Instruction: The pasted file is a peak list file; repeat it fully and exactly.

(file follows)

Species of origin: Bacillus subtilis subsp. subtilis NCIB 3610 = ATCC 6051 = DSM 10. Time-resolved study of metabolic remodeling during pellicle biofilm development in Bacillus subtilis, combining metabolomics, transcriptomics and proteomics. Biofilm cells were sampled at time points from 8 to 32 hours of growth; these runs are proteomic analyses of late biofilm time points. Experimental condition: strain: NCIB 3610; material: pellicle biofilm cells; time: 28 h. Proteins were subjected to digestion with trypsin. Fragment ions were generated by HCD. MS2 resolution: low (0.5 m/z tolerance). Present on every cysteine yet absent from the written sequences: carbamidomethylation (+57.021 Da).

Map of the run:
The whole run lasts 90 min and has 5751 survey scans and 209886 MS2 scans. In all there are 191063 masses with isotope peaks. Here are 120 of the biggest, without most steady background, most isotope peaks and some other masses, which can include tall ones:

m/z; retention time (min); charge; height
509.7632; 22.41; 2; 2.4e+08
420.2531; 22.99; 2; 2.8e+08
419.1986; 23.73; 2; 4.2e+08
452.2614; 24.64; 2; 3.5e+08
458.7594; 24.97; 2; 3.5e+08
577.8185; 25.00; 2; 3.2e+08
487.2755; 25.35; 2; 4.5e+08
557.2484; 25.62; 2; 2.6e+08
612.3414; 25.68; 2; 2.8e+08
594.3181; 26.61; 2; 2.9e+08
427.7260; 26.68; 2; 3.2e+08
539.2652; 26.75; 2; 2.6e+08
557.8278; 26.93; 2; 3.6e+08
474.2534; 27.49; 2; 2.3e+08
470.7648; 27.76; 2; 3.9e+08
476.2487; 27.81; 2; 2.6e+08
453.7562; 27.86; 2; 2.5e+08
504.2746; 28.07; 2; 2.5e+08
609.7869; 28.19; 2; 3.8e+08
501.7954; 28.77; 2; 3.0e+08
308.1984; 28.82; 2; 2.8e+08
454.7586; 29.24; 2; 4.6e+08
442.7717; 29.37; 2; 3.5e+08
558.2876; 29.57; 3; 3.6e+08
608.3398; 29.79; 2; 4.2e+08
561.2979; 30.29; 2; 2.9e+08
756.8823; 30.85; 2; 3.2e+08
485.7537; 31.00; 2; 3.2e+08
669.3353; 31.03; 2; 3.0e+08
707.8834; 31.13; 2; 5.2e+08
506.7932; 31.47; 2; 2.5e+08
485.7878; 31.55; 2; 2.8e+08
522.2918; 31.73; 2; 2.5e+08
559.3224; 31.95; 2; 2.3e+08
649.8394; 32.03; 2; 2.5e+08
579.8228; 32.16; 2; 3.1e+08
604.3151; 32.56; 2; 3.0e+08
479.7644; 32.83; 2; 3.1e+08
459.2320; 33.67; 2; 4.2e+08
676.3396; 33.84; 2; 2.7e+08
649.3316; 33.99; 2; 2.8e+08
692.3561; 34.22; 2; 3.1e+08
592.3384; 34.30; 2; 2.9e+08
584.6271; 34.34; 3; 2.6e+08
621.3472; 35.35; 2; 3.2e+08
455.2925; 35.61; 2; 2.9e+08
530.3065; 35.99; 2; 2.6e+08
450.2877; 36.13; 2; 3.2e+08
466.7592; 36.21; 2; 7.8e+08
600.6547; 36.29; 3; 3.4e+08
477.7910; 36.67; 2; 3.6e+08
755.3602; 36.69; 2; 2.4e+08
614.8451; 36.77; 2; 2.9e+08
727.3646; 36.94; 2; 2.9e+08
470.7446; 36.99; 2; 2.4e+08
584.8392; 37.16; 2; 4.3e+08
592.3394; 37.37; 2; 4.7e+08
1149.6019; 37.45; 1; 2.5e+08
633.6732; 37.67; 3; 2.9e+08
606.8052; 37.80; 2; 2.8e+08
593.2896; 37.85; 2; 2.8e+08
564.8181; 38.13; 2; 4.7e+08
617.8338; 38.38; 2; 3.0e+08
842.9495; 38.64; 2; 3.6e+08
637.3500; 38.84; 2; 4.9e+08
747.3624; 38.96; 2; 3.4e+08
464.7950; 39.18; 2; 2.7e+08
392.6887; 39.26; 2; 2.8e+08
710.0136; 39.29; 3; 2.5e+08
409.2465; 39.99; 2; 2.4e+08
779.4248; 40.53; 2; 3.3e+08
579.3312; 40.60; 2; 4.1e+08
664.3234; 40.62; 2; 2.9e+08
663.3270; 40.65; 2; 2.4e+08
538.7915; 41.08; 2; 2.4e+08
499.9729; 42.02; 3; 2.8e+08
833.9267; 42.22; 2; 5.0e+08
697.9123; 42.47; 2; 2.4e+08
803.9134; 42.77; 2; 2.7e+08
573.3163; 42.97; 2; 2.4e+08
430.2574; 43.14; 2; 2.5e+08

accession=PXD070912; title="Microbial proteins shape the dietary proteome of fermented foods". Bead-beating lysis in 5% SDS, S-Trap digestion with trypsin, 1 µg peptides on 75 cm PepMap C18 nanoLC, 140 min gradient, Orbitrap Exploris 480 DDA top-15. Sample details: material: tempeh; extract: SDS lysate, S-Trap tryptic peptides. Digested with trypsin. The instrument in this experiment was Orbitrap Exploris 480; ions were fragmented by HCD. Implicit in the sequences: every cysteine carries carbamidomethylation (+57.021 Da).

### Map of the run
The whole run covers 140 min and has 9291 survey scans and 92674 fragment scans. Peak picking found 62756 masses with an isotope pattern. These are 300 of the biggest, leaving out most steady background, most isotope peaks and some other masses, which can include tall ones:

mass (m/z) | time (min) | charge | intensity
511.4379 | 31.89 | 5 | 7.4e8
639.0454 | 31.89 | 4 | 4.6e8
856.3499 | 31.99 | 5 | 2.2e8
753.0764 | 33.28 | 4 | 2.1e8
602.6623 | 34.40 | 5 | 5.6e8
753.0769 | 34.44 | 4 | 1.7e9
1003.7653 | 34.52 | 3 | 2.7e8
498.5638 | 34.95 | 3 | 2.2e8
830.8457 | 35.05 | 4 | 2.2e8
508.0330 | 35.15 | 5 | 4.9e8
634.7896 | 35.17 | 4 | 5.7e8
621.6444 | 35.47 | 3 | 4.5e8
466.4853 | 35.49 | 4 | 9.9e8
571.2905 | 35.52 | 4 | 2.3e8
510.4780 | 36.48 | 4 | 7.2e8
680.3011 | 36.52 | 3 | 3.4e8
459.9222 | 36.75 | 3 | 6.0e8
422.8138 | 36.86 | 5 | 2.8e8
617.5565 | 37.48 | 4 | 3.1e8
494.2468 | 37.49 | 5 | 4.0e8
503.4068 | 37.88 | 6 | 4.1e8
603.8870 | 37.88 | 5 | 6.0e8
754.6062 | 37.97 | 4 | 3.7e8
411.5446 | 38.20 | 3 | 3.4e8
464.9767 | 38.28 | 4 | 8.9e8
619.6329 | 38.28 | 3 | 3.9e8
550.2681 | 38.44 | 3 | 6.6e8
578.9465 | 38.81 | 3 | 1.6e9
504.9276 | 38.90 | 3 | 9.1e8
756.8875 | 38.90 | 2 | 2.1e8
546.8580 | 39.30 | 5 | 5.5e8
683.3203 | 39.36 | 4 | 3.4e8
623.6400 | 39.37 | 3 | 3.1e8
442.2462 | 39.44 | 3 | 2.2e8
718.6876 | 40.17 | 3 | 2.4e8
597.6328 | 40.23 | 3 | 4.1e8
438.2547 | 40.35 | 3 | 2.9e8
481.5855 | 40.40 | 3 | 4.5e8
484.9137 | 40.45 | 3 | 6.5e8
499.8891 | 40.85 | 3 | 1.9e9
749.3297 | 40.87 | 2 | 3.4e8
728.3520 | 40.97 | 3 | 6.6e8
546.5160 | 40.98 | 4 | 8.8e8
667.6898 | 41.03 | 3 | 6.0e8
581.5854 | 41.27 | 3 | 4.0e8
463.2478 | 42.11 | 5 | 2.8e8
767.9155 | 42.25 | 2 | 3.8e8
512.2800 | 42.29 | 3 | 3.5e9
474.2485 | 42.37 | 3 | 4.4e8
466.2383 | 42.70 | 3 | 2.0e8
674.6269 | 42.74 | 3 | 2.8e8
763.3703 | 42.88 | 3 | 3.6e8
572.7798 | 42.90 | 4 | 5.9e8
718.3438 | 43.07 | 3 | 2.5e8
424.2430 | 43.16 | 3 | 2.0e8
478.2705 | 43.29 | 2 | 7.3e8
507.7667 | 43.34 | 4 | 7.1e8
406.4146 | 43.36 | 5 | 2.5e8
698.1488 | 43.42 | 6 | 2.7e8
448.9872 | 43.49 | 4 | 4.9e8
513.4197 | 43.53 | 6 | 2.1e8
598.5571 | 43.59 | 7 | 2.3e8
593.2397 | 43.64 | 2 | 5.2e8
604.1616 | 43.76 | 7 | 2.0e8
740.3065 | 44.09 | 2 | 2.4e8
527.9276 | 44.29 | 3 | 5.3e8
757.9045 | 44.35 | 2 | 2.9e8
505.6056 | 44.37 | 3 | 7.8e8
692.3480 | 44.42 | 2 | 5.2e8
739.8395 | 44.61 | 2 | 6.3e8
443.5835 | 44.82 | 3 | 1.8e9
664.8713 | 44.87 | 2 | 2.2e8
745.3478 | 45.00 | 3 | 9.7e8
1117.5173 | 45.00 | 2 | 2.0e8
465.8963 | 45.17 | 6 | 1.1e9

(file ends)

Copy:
Species of origin: Bacillus subtilis subsp. subtilis NCIB 3610 = ATCC 6051 = DSM 10. Time-resolved study of metabolic remodeling during pellicle biofilm development in Bacillus subtilis, combining metabolomics, transcriptomics and proteomics. Biofilm cells were sampled at time points from 8 to 32 hours of growth; these runs are proteomic analyses of late biofilm time points. Experimental condition: strain: NCIB 3610; material: pellicle biofilm cells; time: 28 h. Proteins were subjected to digestion with trypsin. Fragment ions were generated by HCD. MS2 resolution: low (0.5 m/z tolerance). Present on every cysteine yet absent from the written sequences: carbamidomethylation (+57.021 Da).

Map of the run:
The whole run lasts 90 min and has 5751 survey scans and 209886 MS2 scans. In all there are 191063 masses with isotope peaks. Here are 120 of the biggest, without most steady background, most isotope peaks and some other masses, which can include tall ones:

m/z; retention time (min); charge; height
509.7632; 22.41; 2; 2.4e+08
420.2531; 22.99; 2; 2.8e+08
419.1986; 23.73; 2; 4.2e+08
452.2614; 24.64; 2; 3.5e+08
458.7594; 24.97; 2; 3.5e+08
577.8185; 25.00; 2; 3.2e+08
487.2755; 25.35; 2; 4.5e+08
557.2484; 25.62; 2; 2.6e+08
612.3414; 25.68; 2; 2.8e+08
594.3181; 26.61; 2; 2.9e+08
427.7260; 26.68; 2; 3.2e+08
539.2652; 26.75; 2; 2.6e+08
557.8278; 26.93; 2; 3.6e+08
474.2534; 27.49; 2; 2.3e+08
470.7648; 27.76; 2; 3.9e+08
476.2487; 27.81; 2; 2.6e+08
453.7562; 27.86; 2; 2.5e+08
504.2746; 28.07; 2; 2.5e+08
609.7869; 28.19; 2; 3.8e+08
501.7954; 28.77; 2; 3.0e+08
308.1984; 28.82; 2; 2.8e+08
454.7586; 29.24; 2; 4.6e+08
442.7717; 29.37; 2; 3.5e+08
558.2876; 29.57; 3; 3.6e+08
608.3398; 29.79; 2; 4.2e+08
561.2979; 30.29; 2; 2.9e+08
756.8823; 30.85; 2; 3.2e+08
485.7537; 31.00; 2; 3.2e+08
669.3353; 31.03; 2; 3.0e+08
707.8834; 31.13; 2; 5.2e+08
506.7932; 31.47; 2; 2.5e+08
485.7878; 31.55; 2; 2.8e+08
522.2918; 31.73; 2; 2.5e+08
559.3224; 31.95; 2; 2.3e+08
649.8394; 32.03; 2; 2.5e+08
579.8228; 32.16; 2; 3.1e+08
604.3151; 32.56; 2; 3.0e+08
479.7644; 32.83; 2; 3.1e+08
459.2320; 33.67; 2; 4.2e+08
676.3396; 33.84; 2; 2.7e+08
649.3316; 33.99; 2; 2.8e+08
692.3561; 34.22; 2; 3.1e+08
592.3384; 34.30; 2; 2.9e+08
584.6271; 34.34; 3; 2.6e+08
621.3472; 35.35; 2; 3.2e+08
455.2925; 35.61; 2; 2.9e+08
530.3065; 35.99; 2; 2.6e+08
450.2877; 36.13; 2; 3.2e+08
466.7592; 36.21; 2; 7.8e+08
600.6547; 36.29; 3; 3.4e+08
477.7910; 36.67; 2; 3.6e+08
755.3602; 36.69; 2; 2.4e+08
614.8451; 36.77; 2; 2.9e+08
727.3646; 36.94; 2; 2.9e+08
470.7446; 36.99; 2; 2.4e+08
584.8392; 37.16; 2; 4.3e+08
592.3394; 37.37; 2; 4.7e+08
1149.6019; 37.45; 1; 2.5e+08
633.6732; 37.67; 3; 2.9e+08
606.8052; 37.80; 2; 2.8e+08
593.2896; 37.85; 2; 2.8e+08
564.8181; 38.13; 2; 4.7e+08
617.8338; 38.38; 2; 3.0e+08
842.9495; 38.64; 2; 3.6e+08
637.3500; 38.84; 2; 4.9e+08
747.3624; 38.96; 2; 3.4e+08
464.7950; 39.18; 2; 2.7e+08
392.6887; 39.26; 2; 2.8e+08
710.0136; 39.29; 3; 2.5e+08
409.2465; 39.99; 2; 2.4e+08
779.4248; 40.53; 2; 3.3e+08
579.3312; 40.60; 2; 4.1e+08
664.3234; 40.62; 2; 2.9e+08
663.3270; 40.65; 2; 2.4e+08
538.7915; 41.08; 2; 2.4e+08
499.9729; 42.02; 3; 2.8e+08
833.9267; 42.22; 2; 5.0e+08
697.9123; 42.47; 2; 2.4e+08
803.9134; 42.77; 2; 2.7e+08
573.3163; 42.97; 2; 2.4e+08
430.2574; 43.14; 2; 2.5e+08

accession=PXD070912; title="Microbial proteins shape the dietary proteome of fermented foods". Bead-beating lysis in 5% SDS, S-Trap digestion with trypsin, 1 µg peptides on 75 cm PepMap C18 nanoLC, 140 min gradient, Orbitrap Exploris 480 DDA top-15. Sample details: material: tempeh; extract: SDS lysate, S-Trap tryptic peptides. Digested with trypsin. The instrument in this experiment was Orbitrap Exploris 480; ions were fragmented by HCD. Implicit in the sequences: every cysteine carries carbamidomethylation (+57.021 Da).

### Map of the run
The whole run covers 140 min and has 9291 survey scans and 92674 fragment scans. Peak picking found 62756 masses with an isotope pattern. These are 300 of the biggest, leaving out most steady background, most isotope peaks and some other masses, which can include tall ones:

mass (m/z) | time (min) | charge | intensity
511.4379 | 31.89 | 5 | 7.4e8
639.0454 | 31.89 | 4 | 4.6e8
856.3499 | 31.99 | 5 | 2.2e8
753.0764 | 33.28 | 4 | 2.1e8
602.6623 | 34.40 | 5 | 5.6e8
753.0769 | 34.44 | 4 | 1.7e9
1003.7653 | 34.52 | 3 | 2.7e8
498.5638 | 34.95 | 3 | 2.2e8
830.8457 | 35.05 | 4 | 2.2e8
508.0330 | 35.15 | 5 | 4.9e8
634.7896 | 35.17 | 4 | 5.7e8
621.6444 | 35.47 | 3 | 4.5e8
466.4853 | 35.49 | 4 | 9.9e8
571.2905 | 35.52 | 4 | 2.3e8
510.4780 | 36.48 | 4 | 7.2e8
680.3011 | 36.52 | 3 | 3.4e8
459.9222 | 36.75 | 3 | 6.0e8
422.8138 | 36.86 | 5 | 2.8e8
617.5565 | 37.48 | 4 | 3.1e8
494.2468 | 37.49 | 5 | 4.0e8
503.4068 | 37.88 | 6 | 4.1e8
603.8870 | 37.88 | 5 | 6.0e8
754.6062 | 37.97 | 4 | 3.7e8
411.5446 | 38.20 | 3 | 3.4e8
464.9767 | 38.28 | 4 | 8.9e8
619.6329 | 38.28 | 3 | 3.9e8
550.2681 | 38.44 | 3 | 6.6e8
578.9465 | 38.81 | 3 | 1.6e9
504.9276 | 38.90 | 3 | 9.1e8
756.8875 | 38.90 | 2 | 2.1e8
546.8580 | 39.30 | 5 | 5.5e8
683.3203 | 39.36 | 4 | 3.4e8
623.6400 | 39.37 | 3 | 3.1e8
442.2462 | 39.44 | 3 | 2.2e8
718.6876 | 40.17 | 3 | 2.4e8
597.6328 | 40.23 | 3 | 4.1e8
438.2547 | 40.35 | 3 | 2.9e8
481.5855 | 40.40 | 3 | 4.5e8
484.9137 | 40.45 | 3 | 6.5e8
499.8891 | 40.85 | 3 | 1.9e9
749.3297 | 40.87 | 2 | 3.4e8
728.3520 | 40.97 | 3 | 6.6e8
546.5160 | 40.98 | 4 | 8.8e8
667.6898 | 41.03 | 3 | 6.0e8
581.5854 | 41.27 | 3 | 4.0e8
463.2478 | 42.11 | 5 | 2.8e8
767.9155 | 42.25 | 2 | 3.8e8
512.2800 | 42.29 | 3 | 3.5e9
474.2485 | 42.37 | 3 | 4.4e8
466.2383 | 42.70 | 3 | 2.0e8
674.6269 | 42.74 | 3 | 2.8e8
763.3703 | 42.88 | 3 | 3.6e8
572.7798 | 42.90 | 4 | 5.9e8
718.3438 | 43.07 | 3 | 2.5e8
424.2430 | 43.16 | 3 | 2.0e8
478.2705 | 43.29 | 2 | 7.3e8
507.7667 | 43.34 | 4 | 7.1e8
406.4146 | 43.36 | 5 | 2.5e8
698.1488 | 43.42 | 6 | 2.7e8
448.9872 | 43.49 | 4 | 4.9e8
513.4197 | 43.53 | 6 | 2.1e8
598.5571 | 43.59 | 7 | 2.3e8
593.2397 | 43.64 | 2 | 5.2e8
604.1616 | 43.76 | 7 | 2.0e8
740.3065 | 44.09 | 2 | 2.4e8
527.9276 | 44.29 | 3 | 5.3e8
757.9045 | 44.35 | 2 | 2.9e8
505.6056 | 44.37 | 3 | 7.8e8
692.3480 | 44.42 | 2 | 5.2e8
739.8395 | 44.61 | 2 | 6.3e8
443.5835 | 44.82 | 3 | 1.8e9
664.8713 | 44.87 | 2 | 2.2e8
745.3478 | 45.00 | 3 | 9.7e8
1117.5173 | 45.00 | 2 | 2.0e8
465.8963 | 45.17 | 6 | 1.1e9